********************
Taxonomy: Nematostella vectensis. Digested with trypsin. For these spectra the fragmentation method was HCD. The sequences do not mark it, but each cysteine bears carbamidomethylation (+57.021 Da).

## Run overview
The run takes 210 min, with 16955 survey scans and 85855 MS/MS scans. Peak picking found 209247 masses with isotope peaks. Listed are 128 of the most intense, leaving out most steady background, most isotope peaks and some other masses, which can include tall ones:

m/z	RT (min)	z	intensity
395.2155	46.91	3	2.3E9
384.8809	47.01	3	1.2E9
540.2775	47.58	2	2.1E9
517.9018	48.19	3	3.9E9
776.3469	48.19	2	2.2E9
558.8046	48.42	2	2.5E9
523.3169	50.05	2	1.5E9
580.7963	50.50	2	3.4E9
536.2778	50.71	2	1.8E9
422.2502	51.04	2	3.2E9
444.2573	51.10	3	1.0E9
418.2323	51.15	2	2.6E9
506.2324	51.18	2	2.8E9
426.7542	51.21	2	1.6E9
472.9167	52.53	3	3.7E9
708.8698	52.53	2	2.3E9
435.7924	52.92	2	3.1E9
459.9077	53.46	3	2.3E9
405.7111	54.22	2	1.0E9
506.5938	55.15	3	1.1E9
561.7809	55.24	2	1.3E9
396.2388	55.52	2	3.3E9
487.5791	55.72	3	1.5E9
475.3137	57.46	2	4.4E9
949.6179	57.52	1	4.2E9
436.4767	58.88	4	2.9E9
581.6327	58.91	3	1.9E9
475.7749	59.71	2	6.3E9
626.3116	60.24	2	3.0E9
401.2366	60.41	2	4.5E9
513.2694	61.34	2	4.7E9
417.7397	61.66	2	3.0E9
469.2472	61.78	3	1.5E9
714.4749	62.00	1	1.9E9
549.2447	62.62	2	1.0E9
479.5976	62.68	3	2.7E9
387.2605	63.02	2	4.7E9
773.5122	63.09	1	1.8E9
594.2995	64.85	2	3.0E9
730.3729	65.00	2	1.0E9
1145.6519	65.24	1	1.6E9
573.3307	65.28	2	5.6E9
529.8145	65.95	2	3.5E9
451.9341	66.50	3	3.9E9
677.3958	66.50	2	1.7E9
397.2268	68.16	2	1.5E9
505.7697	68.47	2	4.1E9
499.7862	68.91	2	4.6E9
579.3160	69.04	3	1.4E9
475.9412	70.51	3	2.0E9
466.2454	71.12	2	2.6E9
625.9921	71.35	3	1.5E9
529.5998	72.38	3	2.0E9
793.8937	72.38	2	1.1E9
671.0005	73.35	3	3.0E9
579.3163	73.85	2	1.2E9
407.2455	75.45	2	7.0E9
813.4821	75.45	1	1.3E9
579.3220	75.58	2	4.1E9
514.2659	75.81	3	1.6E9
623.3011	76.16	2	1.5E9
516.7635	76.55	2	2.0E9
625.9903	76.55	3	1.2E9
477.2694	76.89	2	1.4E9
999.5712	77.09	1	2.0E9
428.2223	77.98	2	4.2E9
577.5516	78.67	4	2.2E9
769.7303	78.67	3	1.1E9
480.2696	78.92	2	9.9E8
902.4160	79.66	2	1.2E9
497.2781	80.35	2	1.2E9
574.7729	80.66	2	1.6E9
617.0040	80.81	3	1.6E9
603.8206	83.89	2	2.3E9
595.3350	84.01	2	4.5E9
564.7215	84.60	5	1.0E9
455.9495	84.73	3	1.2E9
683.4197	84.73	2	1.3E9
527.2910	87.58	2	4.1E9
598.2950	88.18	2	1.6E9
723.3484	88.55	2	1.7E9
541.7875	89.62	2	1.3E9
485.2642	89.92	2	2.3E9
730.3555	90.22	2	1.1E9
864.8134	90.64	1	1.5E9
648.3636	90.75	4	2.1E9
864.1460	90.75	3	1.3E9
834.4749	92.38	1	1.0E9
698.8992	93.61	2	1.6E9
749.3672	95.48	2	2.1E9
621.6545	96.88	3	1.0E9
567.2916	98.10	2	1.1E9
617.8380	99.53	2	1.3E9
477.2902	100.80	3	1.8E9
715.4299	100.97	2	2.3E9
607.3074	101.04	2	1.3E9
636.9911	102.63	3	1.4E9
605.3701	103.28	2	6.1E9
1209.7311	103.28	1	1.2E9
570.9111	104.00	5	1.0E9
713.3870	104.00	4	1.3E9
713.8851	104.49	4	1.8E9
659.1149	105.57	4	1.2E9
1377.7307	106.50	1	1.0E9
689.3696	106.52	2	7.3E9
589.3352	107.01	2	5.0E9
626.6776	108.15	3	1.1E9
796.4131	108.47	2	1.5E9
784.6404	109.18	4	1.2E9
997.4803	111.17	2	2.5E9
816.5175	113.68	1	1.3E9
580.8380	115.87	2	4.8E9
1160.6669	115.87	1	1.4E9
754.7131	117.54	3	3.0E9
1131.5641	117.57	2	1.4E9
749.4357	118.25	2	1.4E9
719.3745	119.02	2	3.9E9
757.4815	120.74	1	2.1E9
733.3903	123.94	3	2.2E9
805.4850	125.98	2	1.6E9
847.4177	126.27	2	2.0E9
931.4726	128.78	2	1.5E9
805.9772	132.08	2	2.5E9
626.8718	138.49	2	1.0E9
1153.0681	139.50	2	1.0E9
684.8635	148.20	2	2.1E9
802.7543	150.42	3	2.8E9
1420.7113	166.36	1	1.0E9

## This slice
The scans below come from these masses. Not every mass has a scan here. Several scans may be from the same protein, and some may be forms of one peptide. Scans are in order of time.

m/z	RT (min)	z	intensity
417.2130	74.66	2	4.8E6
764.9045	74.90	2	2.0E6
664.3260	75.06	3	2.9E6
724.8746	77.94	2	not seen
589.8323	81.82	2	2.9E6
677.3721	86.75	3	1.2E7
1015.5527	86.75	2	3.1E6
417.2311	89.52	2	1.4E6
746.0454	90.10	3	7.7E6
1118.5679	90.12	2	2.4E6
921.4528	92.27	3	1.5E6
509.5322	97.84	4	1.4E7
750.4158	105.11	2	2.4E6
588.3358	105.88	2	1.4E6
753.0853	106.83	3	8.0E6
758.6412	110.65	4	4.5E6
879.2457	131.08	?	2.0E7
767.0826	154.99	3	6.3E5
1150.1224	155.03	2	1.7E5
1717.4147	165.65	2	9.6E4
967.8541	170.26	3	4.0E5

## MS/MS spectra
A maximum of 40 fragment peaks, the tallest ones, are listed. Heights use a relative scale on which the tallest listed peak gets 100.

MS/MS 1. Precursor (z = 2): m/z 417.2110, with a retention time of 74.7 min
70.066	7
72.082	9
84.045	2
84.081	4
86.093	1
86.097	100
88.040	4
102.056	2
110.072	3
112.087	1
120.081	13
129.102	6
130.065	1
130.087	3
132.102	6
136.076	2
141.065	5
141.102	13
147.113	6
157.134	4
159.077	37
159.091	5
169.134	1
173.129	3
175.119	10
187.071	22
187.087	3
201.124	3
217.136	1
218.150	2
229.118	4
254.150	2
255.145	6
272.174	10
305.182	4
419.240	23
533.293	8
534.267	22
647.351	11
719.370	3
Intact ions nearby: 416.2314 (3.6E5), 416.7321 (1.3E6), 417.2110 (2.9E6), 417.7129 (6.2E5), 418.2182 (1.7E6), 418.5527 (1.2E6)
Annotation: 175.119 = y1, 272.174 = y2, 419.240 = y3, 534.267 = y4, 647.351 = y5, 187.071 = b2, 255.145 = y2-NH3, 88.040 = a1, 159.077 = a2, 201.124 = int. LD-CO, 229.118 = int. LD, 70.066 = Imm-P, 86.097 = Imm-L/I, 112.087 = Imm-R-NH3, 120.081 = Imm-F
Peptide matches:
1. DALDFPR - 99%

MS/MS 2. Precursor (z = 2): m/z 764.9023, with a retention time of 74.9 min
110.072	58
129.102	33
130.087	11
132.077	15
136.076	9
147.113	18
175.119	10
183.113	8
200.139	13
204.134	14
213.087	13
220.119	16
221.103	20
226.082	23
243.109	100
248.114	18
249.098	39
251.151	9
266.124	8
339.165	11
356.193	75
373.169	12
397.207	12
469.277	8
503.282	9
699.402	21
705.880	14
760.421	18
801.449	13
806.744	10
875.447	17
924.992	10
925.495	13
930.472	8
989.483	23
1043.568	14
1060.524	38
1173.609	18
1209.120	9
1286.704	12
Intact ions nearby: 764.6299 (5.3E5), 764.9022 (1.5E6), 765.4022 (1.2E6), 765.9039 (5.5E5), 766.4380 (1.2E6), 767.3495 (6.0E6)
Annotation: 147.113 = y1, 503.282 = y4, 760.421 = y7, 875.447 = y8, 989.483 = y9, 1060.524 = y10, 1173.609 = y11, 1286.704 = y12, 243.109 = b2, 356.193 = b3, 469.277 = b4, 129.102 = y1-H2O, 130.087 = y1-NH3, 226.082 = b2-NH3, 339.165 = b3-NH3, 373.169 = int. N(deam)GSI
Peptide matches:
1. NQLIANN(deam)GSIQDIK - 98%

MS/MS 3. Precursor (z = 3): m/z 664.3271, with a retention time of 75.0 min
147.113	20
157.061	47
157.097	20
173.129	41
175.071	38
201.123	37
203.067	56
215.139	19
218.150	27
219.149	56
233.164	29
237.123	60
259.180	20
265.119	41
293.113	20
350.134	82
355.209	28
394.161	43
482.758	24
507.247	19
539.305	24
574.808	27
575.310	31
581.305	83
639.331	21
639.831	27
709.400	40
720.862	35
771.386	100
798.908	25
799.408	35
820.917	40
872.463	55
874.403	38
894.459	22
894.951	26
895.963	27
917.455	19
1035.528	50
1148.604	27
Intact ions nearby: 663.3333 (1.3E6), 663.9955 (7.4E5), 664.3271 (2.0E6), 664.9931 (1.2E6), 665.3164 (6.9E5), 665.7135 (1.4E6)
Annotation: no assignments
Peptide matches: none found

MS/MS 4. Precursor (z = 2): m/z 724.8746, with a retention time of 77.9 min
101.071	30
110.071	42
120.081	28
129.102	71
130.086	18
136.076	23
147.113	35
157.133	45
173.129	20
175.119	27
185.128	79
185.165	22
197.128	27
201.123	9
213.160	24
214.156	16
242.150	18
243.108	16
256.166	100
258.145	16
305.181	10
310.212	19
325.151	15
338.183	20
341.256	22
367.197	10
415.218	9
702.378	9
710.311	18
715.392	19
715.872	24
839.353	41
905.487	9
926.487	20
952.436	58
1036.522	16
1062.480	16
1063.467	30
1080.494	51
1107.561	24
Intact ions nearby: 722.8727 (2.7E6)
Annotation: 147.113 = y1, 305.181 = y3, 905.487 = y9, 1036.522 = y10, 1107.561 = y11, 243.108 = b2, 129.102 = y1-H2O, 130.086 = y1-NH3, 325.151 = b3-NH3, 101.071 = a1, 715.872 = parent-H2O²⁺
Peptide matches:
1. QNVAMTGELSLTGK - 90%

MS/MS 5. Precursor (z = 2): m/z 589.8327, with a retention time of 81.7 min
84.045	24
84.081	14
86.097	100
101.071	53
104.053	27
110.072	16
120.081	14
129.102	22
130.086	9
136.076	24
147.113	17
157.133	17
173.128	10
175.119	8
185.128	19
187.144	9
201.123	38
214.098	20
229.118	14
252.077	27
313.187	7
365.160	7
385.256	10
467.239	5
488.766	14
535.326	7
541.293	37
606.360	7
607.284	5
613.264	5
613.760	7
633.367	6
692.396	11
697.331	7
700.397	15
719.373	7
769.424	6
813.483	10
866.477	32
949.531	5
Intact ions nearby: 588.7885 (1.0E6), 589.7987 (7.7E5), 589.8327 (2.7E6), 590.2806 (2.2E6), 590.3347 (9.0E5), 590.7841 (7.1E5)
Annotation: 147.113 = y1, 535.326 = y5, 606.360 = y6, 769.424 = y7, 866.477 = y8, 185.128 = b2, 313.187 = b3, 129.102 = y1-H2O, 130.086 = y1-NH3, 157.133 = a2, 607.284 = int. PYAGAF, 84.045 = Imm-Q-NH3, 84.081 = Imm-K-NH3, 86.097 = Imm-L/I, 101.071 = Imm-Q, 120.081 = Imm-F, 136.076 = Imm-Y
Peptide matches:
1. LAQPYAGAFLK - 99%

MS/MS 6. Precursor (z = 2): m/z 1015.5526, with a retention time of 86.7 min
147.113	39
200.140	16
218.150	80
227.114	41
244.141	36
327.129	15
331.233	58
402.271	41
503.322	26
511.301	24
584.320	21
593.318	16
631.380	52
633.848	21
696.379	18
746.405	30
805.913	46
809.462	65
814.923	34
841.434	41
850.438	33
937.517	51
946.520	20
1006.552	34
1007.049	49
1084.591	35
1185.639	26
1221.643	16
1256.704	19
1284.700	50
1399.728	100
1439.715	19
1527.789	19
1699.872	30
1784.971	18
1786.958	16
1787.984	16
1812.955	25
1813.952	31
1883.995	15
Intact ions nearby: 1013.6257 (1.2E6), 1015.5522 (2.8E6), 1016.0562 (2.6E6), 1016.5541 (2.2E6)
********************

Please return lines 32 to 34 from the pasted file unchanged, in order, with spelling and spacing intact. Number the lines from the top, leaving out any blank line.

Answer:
475.7749	59.71	2	6.3E9
626.3116	60.24	2	3.0E9
401.2366	60.41	2	4.5E9